Meanwhile, the number of American military veterans who struggle with PTSD and related co-occurring disorders (e.g. addiction, depression, and anxiety) continues to be a serious national health concern. Some reports show that more than 200,000 Vietnam War veterans still have PTSD and that around 13 percent of Iraq and Afghanistan veterans show signs of the disorder.
While those who receive CPT or PE therapy for PTSD do often show some improvement in their symptoms, most still meet the criteria for a PTSD diagnosis after the treatment period has ended. The reason may lie in the fact that these treatments focus largely on “thinking” part of the brain, and do not treat the underlying symptoms of trauma that are locked into the patient’s limbic system and physiological responses. As Meadows Senior Fellow Bessel van der Kolk says in his seminal work, “The Body Keeps The Score: Brain, Mind, and Body in the Healing of Trauma:”
“Psychologists usually try to help people use insight and understanding to manage their behavior. However, neuroscience research shows that very few psychological problems are the result of defects in understanding; most originate in pressures from deeper regions in the brain that drive our perception and attention. When the alarm bell of the emotional brain keeps signaling that you are in danger, no amount of insight will silence it.”
Integrating Neurofeedback and Traditional Talk Therapies at The Meadows
Dr. van der Kolk’s ongoing research shows that neurofeedback and biofeedback hold the keys to unlocking the parts of the brain where our automatic and unconscious trauma responses are stored. When a person has experienced a lot of prolonged exposure to stress and trauma, as those who have experience in combat often have, their limbic systems become over stimulated and get locked in a perpetual fight, flight, or freeze mode. When the limbic system reaches a critical mass of stress, the prefrontal lobe, where all of our rational thinking and decision-making takes place, gets shut off.
Treatments like CPT and PE can be helpful in treating PTSD when the person’s brain and body are not being held hostage by the limbic system’s automatic survival responses. If you can calm down those parts of the brain that are sending the “red alert” messages to the rest of the body, you can help to re-awaken the prefrontal lobe, making therapies that require the use of thought, reasoning, and insight much more effective.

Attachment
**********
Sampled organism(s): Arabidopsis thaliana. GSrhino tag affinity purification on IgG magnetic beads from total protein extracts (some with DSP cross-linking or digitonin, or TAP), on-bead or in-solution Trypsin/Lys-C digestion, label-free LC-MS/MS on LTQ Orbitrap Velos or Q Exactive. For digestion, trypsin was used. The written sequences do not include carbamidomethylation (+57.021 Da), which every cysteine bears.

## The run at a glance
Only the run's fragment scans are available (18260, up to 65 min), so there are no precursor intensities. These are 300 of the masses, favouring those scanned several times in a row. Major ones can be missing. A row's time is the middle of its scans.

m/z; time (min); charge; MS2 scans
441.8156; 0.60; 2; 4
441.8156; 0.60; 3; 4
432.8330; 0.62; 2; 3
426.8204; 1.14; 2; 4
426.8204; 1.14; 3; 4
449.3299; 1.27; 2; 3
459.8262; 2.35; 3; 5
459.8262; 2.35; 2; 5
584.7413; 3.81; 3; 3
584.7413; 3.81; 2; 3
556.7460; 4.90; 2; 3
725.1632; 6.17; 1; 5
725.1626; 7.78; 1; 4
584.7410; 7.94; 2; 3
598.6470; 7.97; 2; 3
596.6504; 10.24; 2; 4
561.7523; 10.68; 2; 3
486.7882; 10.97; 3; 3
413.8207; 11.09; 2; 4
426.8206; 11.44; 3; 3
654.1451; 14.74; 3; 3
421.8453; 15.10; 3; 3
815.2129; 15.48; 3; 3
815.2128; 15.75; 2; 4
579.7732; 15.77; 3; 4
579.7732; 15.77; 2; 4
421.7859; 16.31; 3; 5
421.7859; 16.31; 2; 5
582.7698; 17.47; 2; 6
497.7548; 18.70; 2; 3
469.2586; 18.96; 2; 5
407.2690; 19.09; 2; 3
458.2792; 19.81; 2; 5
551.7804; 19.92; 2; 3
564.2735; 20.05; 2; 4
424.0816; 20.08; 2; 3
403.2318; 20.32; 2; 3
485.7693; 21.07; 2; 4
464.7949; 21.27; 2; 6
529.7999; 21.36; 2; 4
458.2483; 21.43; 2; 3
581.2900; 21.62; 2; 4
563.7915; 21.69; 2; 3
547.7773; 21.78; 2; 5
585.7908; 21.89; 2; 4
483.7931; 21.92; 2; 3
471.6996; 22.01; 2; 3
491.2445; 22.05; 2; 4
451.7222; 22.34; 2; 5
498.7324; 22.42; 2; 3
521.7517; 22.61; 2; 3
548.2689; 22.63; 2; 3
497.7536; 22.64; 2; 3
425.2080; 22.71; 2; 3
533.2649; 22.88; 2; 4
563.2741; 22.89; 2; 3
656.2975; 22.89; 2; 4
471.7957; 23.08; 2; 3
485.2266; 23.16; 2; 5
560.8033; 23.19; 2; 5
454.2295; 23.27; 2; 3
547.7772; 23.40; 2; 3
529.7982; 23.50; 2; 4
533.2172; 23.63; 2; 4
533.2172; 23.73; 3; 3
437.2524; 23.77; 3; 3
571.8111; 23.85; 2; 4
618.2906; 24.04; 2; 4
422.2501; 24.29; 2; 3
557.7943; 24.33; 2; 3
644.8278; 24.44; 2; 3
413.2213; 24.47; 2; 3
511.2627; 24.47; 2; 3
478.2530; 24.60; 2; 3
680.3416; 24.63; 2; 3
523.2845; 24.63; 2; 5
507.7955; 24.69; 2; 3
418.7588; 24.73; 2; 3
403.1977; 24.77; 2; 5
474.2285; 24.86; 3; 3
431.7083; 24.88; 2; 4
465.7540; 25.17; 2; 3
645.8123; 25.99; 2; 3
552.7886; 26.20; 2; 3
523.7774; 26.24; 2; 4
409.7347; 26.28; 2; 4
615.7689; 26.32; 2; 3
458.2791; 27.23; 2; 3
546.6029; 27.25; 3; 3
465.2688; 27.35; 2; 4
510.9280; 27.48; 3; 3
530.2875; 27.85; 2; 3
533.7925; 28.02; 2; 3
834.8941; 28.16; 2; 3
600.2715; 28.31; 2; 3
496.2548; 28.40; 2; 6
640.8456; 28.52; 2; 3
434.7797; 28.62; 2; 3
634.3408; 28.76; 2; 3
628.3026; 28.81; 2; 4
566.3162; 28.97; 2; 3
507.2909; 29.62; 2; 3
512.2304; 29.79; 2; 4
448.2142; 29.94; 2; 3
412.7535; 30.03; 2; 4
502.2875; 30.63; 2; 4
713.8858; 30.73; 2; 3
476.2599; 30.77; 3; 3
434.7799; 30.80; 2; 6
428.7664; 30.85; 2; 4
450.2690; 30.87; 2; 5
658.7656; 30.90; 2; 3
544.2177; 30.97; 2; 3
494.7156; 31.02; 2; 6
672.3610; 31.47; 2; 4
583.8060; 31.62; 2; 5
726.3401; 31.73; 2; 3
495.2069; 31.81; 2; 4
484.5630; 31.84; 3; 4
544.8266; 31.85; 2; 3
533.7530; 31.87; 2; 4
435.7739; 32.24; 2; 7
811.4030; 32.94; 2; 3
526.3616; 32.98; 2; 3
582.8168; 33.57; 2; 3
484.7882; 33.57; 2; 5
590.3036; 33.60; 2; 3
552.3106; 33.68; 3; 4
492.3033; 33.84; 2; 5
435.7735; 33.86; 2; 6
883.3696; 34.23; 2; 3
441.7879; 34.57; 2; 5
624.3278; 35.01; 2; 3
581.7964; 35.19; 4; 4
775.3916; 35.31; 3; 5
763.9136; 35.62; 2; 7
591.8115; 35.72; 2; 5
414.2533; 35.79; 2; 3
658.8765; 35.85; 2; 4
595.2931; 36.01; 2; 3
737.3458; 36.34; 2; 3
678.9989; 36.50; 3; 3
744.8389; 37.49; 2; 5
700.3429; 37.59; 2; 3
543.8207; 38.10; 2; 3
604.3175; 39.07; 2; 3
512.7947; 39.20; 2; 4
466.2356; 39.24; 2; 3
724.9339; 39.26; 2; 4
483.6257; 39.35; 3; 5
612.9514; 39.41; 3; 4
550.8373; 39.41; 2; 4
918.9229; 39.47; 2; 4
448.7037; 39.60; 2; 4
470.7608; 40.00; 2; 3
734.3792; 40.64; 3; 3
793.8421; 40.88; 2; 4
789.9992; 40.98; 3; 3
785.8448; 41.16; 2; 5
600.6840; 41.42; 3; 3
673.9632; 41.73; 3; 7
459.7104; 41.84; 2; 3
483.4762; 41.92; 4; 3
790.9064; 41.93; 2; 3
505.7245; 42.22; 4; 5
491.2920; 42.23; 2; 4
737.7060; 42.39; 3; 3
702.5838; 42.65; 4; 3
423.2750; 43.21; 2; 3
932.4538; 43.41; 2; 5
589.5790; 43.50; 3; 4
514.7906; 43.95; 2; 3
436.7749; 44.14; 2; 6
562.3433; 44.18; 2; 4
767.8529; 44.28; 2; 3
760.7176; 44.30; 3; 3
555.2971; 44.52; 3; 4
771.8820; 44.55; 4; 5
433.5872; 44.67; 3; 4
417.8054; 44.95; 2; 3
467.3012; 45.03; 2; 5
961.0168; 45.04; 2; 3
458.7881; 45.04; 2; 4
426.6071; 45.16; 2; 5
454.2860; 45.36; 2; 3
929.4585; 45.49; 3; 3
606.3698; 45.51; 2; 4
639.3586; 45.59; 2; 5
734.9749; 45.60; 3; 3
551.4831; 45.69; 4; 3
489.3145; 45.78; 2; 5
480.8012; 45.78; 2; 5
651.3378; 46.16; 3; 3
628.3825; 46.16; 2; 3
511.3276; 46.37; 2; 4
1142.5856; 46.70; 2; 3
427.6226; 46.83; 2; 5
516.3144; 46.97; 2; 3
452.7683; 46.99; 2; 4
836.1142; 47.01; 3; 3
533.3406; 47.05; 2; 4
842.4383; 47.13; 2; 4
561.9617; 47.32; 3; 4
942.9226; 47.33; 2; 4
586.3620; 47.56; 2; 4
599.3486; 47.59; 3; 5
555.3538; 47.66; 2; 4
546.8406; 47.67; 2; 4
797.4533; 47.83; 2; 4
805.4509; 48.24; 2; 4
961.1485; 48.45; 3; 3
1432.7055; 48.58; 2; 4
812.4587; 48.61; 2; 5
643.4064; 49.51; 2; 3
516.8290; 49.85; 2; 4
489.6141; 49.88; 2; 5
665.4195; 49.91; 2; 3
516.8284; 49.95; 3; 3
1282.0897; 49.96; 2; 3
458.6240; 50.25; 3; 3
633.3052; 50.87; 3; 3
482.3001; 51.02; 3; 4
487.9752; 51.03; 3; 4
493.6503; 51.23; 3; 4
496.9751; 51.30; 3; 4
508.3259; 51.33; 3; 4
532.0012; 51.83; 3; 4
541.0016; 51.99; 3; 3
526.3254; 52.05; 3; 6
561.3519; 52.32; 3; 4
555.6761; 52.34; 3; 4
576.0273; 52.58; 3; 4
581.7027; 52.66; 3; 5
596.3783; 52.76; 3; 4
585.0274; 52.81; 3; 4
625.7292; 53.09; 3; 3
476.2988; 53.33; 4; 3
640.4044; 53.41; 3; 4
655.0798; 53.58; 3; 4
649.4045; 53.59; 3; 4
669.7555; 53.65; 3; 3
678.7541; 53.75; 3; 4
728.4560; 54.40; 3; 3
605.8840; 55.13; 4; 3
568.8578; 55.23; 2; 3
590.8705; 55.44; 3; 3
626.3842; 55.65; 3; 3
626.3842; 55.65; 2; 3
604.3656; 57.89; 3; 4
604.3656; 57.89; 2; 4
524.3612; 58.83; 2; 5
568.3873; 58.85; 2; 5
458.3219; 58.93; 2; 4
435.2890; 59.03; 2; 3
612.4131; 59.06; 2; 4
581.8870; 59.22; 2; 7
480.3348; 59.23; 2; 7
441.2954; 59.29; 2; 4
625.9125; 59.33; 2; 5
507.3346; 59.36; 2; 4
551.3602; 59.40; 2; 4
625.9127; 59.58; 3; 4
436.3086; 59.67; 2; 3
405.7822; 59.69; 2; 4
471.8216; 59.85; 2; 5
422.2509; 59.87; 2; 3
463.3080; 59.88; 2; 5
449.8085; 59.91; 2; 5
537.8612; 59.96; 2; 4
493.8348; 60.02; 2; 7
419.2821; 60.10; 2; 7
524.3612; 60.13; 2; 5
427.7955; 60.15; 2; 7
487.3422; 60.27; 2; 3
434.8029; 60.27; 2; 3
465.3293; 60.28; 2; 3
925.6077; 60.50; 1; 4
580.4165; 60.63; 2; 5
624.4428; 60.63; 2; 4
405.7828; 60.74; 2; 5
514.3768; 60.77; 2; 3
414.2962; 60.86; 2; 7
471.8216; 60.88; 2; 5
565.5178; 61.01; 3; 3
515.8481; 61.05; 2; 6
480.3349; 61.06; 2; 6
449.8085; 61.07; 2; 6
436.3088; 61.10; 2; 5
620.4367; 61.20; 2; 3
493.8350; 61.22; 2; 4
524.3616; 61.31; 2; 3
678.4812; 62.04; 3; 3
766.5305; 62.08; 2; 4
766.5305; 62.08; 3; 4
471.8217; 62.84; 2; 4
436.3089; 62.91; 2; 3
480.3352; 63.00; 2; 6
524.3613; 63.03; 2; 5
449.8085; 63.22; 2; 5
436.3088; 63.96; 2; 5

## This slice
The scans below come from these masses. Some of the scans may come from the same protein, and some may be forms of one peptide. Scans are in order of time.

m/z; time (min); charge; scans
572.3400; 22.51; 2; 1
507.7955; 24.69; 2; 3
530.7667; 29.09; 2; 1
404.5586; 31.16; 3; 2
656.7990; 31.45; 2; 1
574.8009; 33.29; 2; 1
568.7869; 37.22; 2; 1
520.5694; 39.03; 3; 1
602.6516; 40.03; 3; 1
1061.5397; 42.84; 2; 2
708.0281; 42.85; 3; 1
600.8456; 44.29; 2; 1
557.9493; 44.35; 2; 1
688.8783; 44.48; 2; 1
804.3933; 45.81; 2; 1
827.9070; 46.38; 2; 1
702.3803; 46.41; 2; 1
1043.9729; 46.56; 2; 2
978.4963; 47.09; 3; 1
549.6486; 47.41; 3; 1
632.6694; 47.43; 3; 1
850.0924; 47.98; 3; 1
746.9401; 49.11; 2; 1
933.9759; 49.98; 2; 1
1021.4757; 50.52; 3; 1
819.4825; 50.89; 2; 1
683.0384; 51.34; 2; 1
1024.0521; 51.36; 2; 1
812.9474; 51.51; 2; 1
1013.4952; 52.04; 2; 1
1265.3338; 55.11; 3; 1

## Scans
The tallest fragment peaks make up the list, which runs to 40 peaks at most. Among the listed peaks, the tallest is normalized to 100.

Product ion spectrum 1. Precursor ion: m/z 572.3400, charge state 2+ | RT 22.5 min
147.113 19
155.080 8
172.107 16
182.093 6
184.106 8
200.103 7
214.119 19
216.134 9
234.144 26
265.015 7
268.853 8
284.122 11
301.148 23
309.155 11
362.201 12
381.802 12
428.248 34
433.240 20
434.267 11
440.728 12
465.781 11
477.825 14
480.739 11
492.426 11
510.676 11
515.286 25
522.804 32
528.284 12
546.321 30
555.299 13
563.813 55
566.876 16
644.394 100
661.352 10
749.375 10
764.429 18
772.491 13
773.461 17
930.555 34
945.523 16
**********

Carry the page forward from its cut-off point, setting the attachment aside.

That’s where neurofeedback and biofeedback come in. At The Meadows’ Brain Center, techniques like electroencephalography (EEG), which teaches self-regulation of brain function; cranio-electro stimulation (CES), which helps improve cognitive functioning and mood; heart-rate variability (HRV), which helps patients regulate breathing patterns; hemoencephalography (HEG) biofeedback, which helps to stimulate underactive frontal lobes in the brain are more than just ancillary services. They are part of an integrated and all-inclusive treatment model.
Every patient at The Meadows spends, at minimum, one hour per week in The Brain Center. Many patients spend time in The Brain Center every day, depending on their diagnosis and the individualized treatment program laid out for them by a team of experts in neuroscience, psychiatry, and trauma treatment. Our primary goal in The Brain Center is to help patients developed a better regulated limbic system and central nervous system, so that when they are better able to retain and apply what they’re learning from traditional talk therapies. By integrating several different approaches to treatment we can often substantially reduce the time it takes a patient to heal.
Our hope is that by the time a patient leaves one of The Meadows treatment programs, we've helped them to permanently change their actual brain chemistry for the better, leading to much better outcomes and longer lasting recovery.
TRICARE Network Provider
As far as we know, no other treatment center in the country is currently integrating cutting-edge neurobehavioral treatment modalities with tried-and-true individual and group psychotherapies. That means that no other treatment center is offering treatment that truly, simultaneously, addresses the needs of the brain, mind, and body in treating PTSD and co-occurring disorders.
We are tremendously proud of our work with service members, veterans, and their families, and would be happy to help determine eligibility and benefits that can be utilized at The Meadows. We are privileged to be a TRICARE Preferred Provider of behavioral health and substance abuse inpatient services to active duty military members. We are also in-network with The TRICARE West region for veterans, families, and dependents.
For more information about The Meadows’ services and programs, call 800-244-4949. Our Intake Coordinators will be happy to assist you and answer your questions. All calls are kept completely confidential.